- Cape businessman known for starting NARS dies at 49 (2/23/17)9
- Apparent punch at girls basketball game propels lawmaker into action (2/21/17)4
- Business notebook: Owners ready to roll out the Barrel 131 (2/20/17)7
- Japanese restaurant up and running; owner surprised by fondness of sushi here (2/24/17)1
- SoutheastHEALTH, Washington University School of Medicine announce collaboration (2/24/17)23
- Missouri bill would limit transgender school bathroom access (2/22/17)48
- City issues precautionary boil order near Arena Park (2/23/17)
- Former KFVS12 reporter talks about recovery from eating disorder (2/23/17)11
- $22M bond issue would alter Jackson schools (2/22/17)13
- Two men crack market with local cage-free eggs (2/26/17)12
Bishops offer sex abuse plan that falls short of zero tolerance
AP Religion WriterDALLAS (AP) -- America's Roman Catholic bishops offered a sex abuse policy Friday that falls just short of zero tolerance for molesting priests. The plan would bar abusers from parish work.
Under the plan, priests who molested children in the past or commit even a single act of abuse in the future would be ousted from the priesthood. Some abusers could voluntarily withdraw from active ministry and work in a monastery or some other restricted setting.
The plan, hammered out since April and the subject of debate behind closed doors Thursday, was expected to be voted on later Friday.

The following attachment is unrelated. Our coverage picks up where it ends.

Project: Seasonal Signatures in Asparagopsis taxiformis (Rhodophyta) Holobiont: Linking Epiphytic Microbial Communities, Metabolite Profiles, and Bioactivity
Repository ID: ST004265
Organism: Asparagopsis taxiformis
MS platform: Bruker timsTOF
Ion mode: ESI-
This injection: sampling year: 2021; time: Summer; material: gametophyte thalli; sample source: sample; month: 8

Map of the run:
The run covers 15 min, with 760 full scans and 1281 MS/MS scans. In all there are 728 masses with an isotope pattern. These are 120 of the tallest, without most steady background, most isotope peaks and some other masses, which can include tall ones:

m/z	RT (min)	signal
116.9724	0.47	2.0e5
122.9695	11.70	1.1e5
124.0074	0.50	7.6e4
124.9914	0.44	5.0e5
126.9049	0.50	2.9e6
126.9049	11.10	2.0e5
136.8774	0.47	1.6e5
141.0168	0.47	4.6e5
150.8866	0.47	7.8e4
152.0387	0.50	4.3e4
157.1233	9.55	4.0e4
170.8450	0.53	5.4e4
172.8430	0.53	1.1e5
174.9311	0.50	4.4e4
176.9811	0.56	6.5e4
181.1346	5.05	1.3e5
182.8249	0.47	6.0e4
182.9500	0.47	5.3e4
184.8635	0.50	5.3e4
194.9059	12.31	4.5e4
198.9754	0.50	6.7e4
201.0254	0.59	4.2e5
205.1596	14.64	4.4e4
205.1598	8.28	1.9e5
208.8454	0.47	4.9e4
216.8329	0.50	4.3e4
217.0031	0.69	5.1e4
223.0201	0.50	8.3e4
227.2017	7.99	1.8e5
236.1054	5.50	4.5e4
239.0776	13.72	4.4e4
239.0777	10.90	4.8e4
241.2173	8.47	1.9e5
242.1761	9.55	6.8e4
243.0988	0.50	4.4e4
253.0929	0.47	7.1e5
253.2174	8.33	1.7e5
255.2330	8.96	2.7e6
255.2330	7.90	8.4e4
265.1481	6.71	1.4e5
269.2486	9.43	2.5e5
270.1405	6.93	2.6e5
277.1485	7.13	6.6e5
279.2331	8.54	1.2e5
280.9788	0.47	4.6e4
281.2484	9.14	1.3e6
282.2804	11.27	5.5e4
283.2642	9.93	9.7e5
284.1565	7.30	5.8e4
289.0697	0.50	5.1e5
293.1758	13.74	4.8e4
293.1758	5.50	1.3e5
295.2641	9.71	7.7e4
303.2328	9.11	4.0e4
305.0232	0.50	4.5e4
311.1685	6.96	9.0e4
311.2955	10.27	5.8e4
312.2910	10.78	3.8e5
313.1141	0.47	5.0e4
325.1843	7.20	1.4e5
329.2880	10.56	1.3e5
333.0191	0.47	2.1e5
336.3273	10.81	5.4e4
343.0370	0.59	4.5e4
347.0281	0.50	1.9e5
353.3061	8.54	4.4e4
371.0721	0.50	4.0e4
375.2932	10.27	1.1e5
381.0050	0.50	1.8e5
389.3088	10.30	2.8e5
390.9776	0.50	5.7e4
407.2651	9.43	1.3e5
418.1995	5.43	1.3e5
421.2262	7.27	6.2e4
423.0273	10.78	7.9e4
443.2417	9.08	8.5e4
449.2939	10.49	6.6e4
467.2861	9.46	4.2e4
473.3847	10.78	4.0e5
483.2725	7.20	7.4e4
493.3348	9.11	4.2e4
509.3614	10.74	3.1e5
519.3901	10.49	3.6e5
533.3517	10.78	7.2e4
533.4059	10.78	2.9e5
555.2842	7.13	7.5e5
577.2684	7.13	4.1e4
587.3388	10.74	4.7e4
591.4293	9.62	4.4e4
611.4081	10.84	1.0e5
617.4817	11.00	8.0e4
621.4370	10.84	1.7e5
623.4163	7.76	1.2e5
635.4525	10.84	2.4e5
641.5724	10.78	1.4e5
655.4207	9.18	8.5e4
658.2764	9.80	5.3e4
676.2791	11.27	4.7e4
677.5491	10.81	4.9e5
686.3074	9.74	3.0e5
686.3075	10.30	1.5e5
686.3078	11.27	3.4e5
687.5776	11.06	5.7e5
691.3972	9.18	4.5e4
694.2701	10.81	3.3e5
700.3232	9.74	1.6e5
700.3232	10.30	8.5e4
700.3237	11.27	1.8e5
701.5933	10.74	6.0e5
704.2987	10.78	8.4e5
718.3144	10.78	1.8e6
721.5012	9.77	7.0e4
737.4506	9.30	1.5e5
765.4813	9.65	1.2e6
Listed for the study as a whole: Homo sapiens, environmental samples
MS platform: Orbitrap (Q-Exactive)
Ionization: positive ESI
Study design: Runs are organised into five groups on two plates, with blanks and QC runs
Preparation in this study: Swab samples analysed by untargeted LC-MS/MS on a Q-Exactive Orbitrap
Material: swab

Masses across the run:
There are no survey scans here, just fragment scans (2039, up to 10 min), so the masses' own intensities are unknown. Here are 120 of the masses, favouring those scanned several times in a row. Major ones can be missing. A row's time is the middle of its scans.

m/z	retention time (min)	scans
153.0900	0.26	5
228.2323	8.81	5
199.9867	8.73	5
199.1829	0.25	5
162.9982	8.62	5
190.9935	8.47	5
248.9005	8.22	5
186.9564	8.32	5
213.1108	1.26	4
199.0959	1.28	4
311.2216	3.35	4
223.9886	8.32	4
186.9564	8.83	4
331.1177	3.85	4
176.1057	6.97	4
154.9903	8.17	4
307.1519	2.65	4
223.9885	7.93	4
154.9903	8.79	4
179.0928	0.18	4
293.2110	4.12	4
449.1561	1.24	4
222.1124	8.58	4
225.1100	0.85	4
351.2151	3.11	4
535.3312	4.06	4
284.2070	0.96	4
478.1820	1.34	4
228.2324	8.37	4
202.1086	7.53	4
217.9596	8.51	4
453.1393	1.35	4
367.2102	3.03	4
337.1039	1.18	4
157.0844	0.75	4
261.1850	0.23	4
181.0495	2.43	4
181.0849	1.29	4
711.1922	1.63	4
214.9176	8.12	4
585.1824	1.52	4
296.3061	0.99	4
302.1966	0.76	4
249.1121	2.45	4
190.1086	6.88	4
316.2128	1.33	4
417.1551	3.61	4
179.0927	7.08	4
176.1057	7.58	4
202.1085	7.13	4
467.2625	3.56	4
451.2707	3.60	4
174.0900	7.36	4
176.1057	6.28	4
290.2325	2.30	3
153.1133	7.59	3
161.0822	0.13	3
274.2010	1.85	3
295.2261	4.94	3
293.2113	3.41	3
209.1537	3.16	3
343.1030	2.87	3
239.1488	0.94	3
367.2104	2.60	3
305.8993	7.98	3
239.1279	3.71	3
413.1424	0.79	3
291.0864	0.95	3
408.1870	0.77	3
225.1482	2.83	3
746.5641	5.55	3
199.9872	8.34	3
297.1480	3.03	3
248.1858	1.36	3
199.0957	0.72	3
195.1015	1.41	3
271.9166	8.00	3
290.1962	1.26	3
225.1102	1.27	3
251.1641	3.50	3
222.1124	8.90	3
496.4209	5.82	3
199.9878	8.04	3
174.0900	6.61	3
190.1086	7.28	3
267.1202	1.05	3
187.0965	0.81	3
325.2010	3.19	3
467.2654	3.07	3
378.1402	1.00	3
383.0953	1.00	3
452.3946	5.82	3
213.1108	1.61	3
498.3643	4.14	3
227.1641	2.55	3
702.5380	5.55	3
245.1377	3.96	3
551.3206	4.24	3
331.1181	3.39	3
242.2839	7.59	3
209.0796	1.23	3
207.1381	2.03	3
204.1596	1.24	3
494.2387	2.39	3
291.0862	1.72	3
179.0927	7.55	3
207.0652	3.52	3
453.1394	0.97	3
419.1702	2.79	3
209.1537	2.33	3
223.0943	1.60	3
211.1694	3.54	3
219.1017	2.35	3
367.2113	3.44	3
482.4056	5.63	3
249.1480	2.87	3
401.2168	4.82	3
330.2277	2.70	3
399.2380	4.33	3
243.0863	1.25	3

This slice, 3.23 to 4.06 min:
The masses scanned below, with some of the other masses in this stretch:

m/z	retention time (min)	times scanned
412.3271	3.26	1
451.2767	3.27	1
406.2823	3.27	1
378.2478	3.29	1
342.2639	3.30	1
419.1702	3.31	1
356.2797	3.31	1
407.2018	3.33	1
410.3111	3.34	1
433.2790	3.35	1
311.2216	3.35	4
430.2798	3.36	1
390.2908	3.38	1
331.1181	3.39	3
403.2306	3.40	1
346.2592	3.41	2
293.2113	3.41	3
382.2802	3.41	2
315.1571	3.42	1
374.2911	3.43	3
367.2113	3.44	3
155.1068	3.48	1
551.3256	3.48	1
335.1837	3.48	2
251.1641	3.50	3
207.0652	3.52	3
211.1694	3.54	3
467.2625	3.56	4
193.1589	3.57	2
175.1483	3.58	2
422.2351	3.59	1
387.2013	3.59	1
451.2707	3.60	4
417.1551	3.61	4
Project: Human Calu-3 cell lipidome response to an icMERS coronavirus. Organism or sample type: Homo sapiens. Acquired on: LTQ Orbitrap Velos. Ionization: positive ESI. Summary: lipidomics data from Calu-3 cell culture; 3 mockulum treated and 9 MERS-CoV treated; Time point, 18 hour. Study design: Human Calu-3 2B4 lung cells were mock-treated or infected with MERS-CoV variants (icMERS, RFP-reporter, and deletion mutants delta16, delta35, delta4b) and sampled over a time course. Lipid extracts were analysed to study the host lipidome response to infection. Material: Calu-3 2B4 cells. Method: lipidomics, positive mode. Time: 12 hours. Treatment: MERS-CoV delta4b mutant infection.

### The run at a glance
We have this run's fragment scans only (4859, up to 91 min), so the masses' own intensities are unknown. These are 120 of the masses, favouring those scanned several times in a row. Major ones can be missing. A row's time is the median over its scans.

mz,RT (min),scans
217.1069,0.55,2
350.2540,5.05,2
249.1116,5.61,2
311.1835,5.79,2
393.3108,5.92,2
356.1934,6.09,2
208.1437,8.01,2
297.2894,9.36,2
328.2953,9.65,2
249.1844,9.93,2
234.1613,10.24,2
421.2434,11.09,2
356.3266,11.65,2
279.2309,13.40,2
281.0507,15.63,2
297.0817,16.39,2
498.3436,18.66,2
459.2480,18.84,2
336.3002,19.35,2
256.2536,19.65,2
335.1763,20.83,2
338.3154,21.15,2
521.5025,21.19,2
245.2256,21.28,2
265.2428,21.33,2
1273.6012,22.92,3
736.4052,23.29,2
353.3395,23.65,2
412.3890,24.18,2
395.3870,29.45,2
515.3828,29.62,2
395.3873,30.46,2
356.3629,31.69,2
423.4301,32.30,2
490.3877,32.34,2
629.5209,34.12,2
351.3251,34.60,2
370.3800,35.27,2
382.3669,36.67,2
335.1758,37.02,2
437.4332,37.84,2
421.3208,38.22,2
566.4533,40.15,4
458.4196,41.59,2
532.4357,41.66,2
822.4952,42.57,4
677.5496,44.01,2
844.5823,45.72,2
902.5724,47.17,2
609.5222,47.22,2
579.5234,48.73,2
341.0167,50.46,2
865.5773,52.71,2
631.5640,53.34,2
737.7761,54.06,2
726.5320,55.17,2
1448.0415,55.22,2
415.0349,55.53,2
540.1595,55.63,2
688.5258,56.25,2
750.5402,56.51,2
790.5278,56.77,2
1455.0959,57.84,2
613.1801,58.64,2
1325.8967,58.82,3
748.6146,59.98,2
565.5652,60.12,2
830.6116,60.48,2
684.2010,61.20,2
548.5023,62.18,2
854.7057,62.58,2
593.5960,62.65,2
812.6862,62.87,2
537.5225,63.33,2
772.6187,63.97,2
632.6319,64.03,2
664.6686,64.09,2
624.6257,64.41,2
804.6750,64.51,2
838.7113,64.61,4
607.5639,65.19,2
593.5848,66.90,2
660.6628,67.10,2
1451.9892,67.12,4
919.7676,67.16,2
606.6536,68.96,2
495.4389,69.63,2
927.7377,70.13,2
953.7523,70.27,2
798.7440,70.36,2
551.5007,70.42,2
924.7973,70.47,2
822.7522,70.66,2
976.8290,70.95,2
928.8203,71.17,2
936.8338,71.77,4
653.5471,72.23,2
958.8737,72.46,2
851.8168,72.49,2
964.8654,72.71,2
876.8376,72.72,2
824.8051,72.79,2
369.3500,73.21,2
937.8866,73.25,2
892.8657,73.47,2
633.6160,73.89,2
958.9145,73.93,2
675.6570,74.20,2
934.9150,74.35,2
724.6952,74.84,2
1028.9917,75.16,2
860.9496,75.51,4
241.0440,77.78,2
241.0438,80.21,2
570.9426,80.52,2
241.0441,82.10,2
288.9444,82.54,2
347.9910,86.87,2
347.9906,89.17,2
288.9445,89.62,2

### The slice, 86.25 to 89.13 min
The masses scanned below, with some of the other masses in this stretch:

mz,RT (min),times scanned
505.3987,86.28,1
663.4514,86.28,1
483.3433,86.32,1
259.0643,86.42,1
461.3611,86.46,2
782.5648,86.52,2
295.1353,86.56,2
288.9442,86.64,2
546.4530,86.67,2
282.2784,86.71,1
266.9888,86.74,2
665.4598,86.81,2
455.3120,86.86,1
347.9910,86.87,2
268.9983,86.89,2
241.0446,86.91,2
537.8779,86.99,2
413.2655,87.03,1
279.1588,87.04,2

If approved, the bishops would ask the Vatican to approve key parts of the plan. That would make the proposal binding law in the United States church, which has been rocked by allegations of priest abuse since January.
Some Vatican officials have indicated they oppose a full "zero tolerance" policy for abusive priests.
Another element of the proposal would prohibit dioceses from signing confidentiality agreements with victims in civil lawsuits over sex abuse, unless the victim insists.
Bishops would also report all claims of sexual abuse of a minor to public authorities. Bishop Wilton Gregory, the president of the U.S. Conference of Catholic Bishops, acknowledged Thursday that prelates in many cases have failed to report such allegations to law enforcement.
The plan would also set up diocese review boards to look at complaints and assess the diocese's response. The boards would be made up primarily of lay people.
A national review board would annually audit whether dioceses had complied with the overall policy.